- Why British pubs are in decline [new Institute of Economic Affairs report from Christopher Snowdon]
- After legal battle with chicken chain, Vermont man wins “Eat More Kale” trademark [AP, earlier here, etc.]
- “Why D.C. Breweries Say They’re Drowning In Red Tape” [Rebecca Sheir, WAMU] Pennsylvania: “Cops Seized Couple’s $160,000 Wine Collection – And Want to Destroy It All” [Baylen Linnekin]
- More on FDA calorie-labeling mandate for restaurants and food servers [Sarah Kliff, Vox (“way more aggressive than expected”); Steve Chapman, Jacob Sullum, Danny Vinik, New Republic on the lack of evidence in their favor; Jason Stverak, Providence Journal on the costs; Cass Sunstein via Althouse in favor; earlier here, etc.]
- Opponent seeks sanctions over attempt to turn “meritless snack food labeling action into the Second Peloponnesian War” [Daniel Fisher]
- “A Trademark Year in Wine and Beer: Our 2014 Holiday Buyer’s Guide to Disputed Beverages” [David Kluft, Foley Hoag]
- Roundup of reactions (including ours) to Boston professor’s fateful tussle with Chinese restaurant [National Post, earlier]
Register here for the 5 p.m. Cato event. Description:
Featuring Walter Olson, Senior Fellow, Center for Constitutional Studies, Cato Institute & Editor, Overlawyered.com (@walterolson); Stacia Cosner, Deputy Director, Students for Sensible Drug Policy (@TheStacia); Michelle Minton, Fellow in Consumer Policy Studies, Competitive Enterprise Institute (@michelleminton); moderated by Kat Murti, Digital Marketing Manager, Cato Institute (@KatMurti).
On December 5, 1933, the 21st Amendment to the Constitution was ratified, supposedly ending our nation’s failed experiment with prohibitionism. Yet, 81 years later, modern-day prohibitionists continue to deny the laws of supply and demand, attempting to control what individuals can choose to put into their own bodies.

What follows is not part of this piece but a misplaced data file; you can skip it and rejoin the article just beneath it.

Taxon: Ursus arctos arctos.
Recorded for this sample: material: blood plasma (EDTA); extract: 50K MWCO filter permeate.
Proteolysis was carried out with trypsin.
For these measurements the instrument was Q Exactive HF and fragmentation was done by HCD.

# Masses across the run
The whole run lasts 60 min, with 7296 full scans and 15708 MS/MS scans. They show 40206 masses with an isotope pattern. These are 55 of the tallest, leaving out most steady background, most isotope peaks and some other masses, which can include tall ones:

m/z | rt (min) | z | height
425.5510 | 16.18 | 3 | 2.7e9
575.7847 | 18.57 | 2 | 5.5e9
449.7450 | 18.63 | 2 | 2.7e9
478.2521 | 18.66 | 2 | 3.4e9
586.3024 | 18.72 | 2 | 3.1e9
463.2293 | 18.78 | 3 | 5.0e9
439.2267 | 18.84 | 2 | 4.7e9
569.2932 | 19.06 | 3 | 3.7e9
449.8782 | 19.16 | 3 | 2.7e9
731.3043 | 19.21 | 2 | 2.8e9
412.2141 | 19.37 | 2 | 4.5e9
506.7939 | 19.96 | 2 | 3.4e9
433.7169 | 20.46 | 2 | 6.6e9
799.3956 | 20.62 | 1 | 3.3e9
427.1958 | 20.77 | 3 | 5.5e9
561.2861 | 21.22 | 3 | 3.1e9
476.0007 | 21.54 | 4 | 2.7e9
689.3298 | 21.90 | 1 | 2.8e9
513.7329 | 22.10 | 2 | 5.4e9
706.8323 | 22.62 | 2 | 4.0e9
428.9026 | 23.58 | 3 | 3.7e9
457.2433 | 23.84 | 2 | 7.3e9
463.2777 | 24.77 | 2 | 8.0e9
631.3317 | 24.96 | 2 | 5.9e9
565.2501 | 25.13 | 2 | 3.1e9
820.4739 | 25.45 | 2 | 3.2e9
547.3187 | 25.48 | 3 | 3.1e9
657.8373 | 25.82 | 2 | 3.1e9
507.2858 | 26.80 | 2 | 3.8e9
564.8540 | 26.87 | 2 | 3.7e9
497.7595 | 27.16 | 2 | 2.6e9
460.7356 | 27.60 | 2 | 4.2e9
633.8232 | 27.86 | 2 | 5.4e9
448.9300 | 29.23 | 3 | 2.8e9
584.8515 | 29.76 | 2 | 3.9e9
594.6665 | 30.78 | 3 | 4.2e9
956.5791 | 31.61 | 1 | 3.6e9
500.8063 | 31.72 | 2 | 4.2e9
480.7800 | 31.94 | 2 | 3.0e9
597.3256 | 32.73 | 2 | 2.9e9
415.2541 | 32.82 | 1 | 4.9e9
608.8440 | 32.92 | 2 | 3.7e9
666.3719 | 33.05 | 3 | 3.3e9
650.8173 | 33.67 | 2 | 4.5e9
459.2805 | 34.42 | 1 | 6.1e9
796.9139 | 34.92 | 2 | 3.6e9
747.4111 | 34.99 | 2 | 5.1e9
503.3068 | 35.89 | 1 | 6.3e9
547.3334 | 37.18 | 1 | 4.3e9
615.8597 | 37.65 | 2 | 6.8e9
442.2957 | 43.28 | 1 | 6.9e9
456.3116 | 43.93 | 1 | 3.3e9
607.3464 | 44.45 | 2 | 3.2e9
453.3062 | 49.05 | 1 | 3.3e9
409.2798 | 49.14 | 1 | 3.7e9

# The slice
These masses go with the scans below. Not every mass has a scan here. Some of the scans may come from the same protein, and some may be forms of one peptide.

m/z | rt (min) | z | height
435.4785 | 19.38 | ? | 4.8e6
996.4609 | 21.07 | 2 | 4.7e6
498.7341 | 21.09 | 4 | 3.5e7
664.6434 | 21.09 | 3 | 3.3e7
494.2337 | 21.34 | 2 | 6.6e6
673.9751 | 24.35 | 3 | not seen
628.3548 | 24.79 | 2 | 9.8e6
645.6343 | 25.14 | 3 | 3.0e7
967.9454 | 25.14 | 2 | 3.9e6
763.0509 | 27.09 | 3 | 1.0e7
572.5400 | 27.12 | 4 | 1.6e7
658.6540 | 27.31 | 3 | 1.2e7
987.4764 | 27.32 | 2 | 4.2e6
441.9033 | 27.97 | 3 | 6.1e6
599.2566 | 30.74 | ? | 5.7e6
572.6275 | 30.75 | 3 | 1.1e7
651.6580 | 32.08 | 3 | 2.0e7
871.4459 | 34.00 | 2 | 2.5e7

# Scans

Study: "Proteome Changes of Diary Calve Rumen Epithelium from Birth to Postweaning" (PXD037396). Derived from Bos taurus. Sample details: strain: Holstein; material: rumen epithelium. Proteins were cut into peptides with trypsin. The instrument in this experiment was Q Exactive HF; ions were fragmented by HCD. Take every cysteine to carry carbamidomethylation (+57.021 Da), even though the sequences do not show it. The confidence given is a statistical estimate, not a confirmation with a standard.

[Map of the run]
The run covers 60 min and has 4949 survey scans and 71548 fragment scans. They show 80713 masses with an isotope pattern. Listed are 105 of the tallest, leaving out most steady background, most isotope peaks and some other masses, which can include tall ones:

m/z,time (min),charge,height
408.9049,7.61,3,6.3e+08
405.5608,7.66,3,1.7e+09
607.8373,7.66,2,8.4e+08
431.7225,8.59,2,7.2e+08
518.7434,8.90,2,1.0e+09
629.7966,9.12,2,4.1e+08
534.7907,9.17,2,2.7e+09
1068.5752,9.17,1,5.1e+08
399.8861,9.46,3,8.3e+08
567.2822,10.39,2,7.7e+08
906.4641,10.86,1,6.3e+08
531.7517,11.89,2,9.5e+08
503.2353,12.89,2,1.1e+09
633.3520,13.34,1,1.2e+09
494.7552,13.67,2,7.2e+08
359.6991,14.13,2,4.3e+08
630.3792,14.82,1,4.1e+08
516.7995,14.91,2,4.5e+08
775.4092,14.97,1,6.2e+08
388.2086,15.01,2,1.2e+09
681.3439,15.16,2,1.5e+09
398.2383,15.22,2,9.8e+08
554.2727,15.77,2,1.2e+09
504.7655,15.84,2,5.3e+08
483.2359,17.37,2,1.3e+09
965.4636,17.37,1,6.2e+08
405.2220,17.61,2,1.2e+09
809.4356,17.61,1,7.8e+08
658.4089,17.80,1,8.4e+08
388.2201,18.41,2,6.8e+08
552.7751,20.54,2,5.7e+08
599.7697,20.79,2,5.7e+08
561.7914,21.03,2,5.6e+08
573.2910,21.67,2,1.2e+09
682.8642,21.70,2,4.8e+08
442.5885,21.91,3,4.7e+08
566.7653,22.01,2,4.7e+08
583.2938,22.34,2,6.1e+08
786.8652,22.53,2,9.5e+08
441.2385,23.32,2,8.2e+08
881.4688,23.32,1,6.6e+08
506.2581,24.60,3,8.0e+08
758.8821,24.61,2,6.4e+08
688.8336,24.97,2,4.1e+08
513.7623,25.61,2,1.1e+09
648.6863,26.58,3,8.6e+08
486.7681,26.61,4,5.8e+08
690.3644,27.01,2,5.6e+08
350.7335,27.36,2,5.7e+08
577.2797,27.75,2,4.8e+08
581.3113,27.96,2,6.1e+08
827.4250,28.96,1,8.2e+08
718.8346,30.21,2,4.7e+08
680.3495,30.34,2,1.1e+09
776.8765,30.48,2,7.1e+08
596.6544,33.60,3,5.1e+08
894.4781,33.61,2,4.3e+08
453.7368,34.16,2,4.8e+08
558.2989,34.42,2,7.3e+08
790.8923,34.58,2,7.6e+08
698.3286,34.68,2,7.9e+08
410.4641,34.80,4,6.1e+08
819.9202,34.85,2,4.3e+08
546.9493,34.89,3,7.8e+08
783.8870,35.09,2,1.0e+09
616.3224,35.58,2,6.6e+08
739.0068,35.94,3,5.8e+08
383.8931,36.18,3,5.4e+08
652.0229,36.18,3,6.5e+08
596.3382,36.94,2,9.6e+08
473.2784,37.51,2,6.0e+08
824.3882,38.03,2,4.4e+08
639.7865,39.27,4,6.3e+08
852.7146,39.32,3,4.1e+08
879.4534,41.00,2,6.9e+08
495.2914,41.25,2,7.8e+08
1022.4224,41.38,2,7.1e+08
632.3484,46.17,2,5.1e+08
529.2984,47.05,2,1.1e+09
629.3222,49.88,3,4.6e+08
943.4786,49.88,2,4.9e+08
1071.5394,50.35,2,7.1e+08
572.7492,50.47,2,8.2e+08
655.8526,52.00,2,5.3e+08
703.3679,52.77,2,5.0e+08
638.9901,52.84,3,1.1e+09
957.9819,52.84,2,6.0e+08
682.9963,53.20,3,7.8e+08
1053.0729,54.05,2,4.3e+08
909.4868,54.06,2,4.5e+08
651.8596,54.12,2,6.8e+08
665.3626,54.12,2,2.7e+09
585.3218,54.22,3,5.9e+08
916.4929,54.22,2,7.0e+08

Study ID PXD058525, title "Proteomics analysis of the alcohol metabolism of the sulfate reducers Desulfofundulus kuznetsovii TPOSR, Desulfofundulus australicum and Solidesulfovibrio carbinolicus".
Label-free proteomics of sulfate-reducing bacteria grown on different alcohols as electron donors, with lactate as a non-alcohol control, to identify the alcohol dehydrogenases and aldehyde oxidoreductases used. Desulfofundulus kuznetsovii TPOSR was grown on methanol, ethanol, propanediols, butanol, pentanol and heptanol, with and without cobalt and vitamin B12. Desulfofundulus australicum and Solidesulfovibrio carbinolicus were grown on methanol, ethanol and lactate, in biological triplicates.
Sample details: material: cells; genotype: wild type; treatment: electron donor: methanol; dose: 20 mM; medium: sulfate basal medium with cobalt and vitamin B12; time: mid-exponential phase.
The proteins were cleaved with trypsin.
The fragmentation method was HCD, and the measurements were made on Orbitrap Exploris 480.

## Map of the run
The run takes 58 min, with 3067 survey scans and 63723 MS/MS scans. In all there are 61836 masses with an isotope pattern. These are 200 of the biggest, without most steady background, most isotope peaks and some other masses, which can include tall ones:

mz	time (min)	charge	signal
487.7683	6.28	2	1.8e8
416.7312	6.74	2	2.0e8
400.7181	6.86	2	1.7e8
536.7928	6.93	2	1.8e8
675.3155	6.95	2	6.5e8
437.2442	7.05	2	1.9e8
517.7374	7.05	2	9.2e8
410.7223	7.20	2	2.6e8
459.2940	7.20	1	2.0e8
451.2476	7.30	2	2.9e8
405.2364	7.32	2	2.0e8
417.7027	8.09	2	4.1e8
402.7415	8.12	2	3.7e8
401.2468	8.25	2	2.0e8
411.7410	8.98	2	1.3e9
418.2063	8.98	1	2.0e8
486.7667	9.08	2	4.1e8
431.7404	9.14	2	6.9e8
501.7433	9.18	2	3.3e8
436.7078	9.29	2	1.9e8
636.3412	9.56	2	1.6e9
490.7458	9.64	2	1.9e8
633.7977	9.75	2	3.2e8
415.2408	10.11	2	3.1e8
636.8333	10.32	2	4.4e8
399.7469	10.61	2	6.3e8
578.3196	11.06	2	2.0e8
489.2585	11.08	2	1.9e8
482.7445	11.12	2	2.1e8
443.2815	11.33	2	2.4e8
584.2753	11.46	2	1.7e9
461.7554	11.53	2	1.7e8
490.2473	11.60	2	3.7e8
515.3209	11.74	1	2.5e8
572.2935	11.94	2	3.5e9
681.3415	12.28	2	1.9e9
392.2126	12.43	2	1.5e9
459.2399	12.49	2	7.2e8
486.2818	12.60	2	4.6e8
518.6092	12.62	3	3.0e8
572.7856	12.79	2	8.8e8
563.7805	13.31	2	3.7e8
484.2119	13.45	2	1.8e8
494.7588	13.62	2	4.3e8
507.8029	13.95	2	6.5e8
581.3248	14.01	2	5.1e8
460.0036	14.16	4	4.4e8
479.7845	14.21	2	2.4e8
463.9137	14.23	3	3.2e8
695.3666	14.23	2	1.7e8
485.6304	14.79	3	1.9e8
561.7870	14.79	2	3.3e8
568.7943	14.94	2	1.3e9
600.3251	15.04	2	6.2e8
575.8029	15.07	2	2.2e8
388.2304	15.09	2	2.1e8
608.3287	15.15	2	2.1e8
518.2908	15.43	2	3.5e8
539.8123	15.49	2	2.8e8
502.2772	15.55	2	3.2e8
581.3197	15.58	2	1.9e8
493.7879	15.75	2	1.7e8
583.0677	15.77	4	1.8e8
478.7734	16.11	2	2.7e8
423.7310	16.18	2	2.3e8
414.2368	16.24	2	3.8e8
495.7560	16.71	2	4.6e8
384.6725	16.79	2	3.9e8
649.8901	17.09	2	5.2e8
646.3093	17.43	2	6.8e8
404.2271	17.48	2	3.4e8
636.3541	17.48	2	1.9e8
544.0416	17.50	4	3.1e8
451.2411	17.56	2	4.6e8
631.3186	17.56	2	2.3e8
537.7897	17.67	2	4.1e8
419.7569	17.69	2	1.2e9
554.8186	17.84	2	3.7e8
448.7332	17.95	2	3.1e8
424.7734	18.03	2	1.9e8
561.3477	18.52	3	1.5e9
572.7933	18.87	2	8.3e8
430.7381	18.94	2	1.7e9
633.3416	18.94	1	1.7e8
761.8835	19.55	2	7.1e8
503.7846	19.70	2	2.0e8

Please join the Cato Institute for a celebration of the 81st anniversary of the repeal of alcohol prohibition. Panelists will discuss modern prohibitions—from the Drug War to blue laws; tobacco regulation to transfats—drawing connections with their earlier antecedent.
Alcoholic beverages and other commonly restricted refreshments (bring on the trans fats!) will be served following the discussion.
#CatoDigital (formerly #NewMediaLunch) is a regular event series at the Cato Institute highlighting the intersection of tech, social media, and the ideas of liberty.
If you can’t make it to the Cato Institute, watch this event live online at www.cato.org/live and follow @CatoEvents on Twitter to get future event updates, live streams, and videos from the Cato Institute.
- Hashtag #ThanksMichelleObama trends on Twitter after high schoolers tweet it with pics of unappetizing lunch trays, provoking “shut up and eat what’s put in front of you” reactions from some who support the new federally prescribed rules. Maybe better to listen instead? [Kevin Cirilli, The Hill, Rachel Zarrell, BuzzFeed]
- “After suing a small California company for calling its eggless product ‘Just Mayo,’ Hellmann’s maker Unilever tweaked references on its websites to products that aren’t exactly mayonnaise either.” [AP/Tulsa World]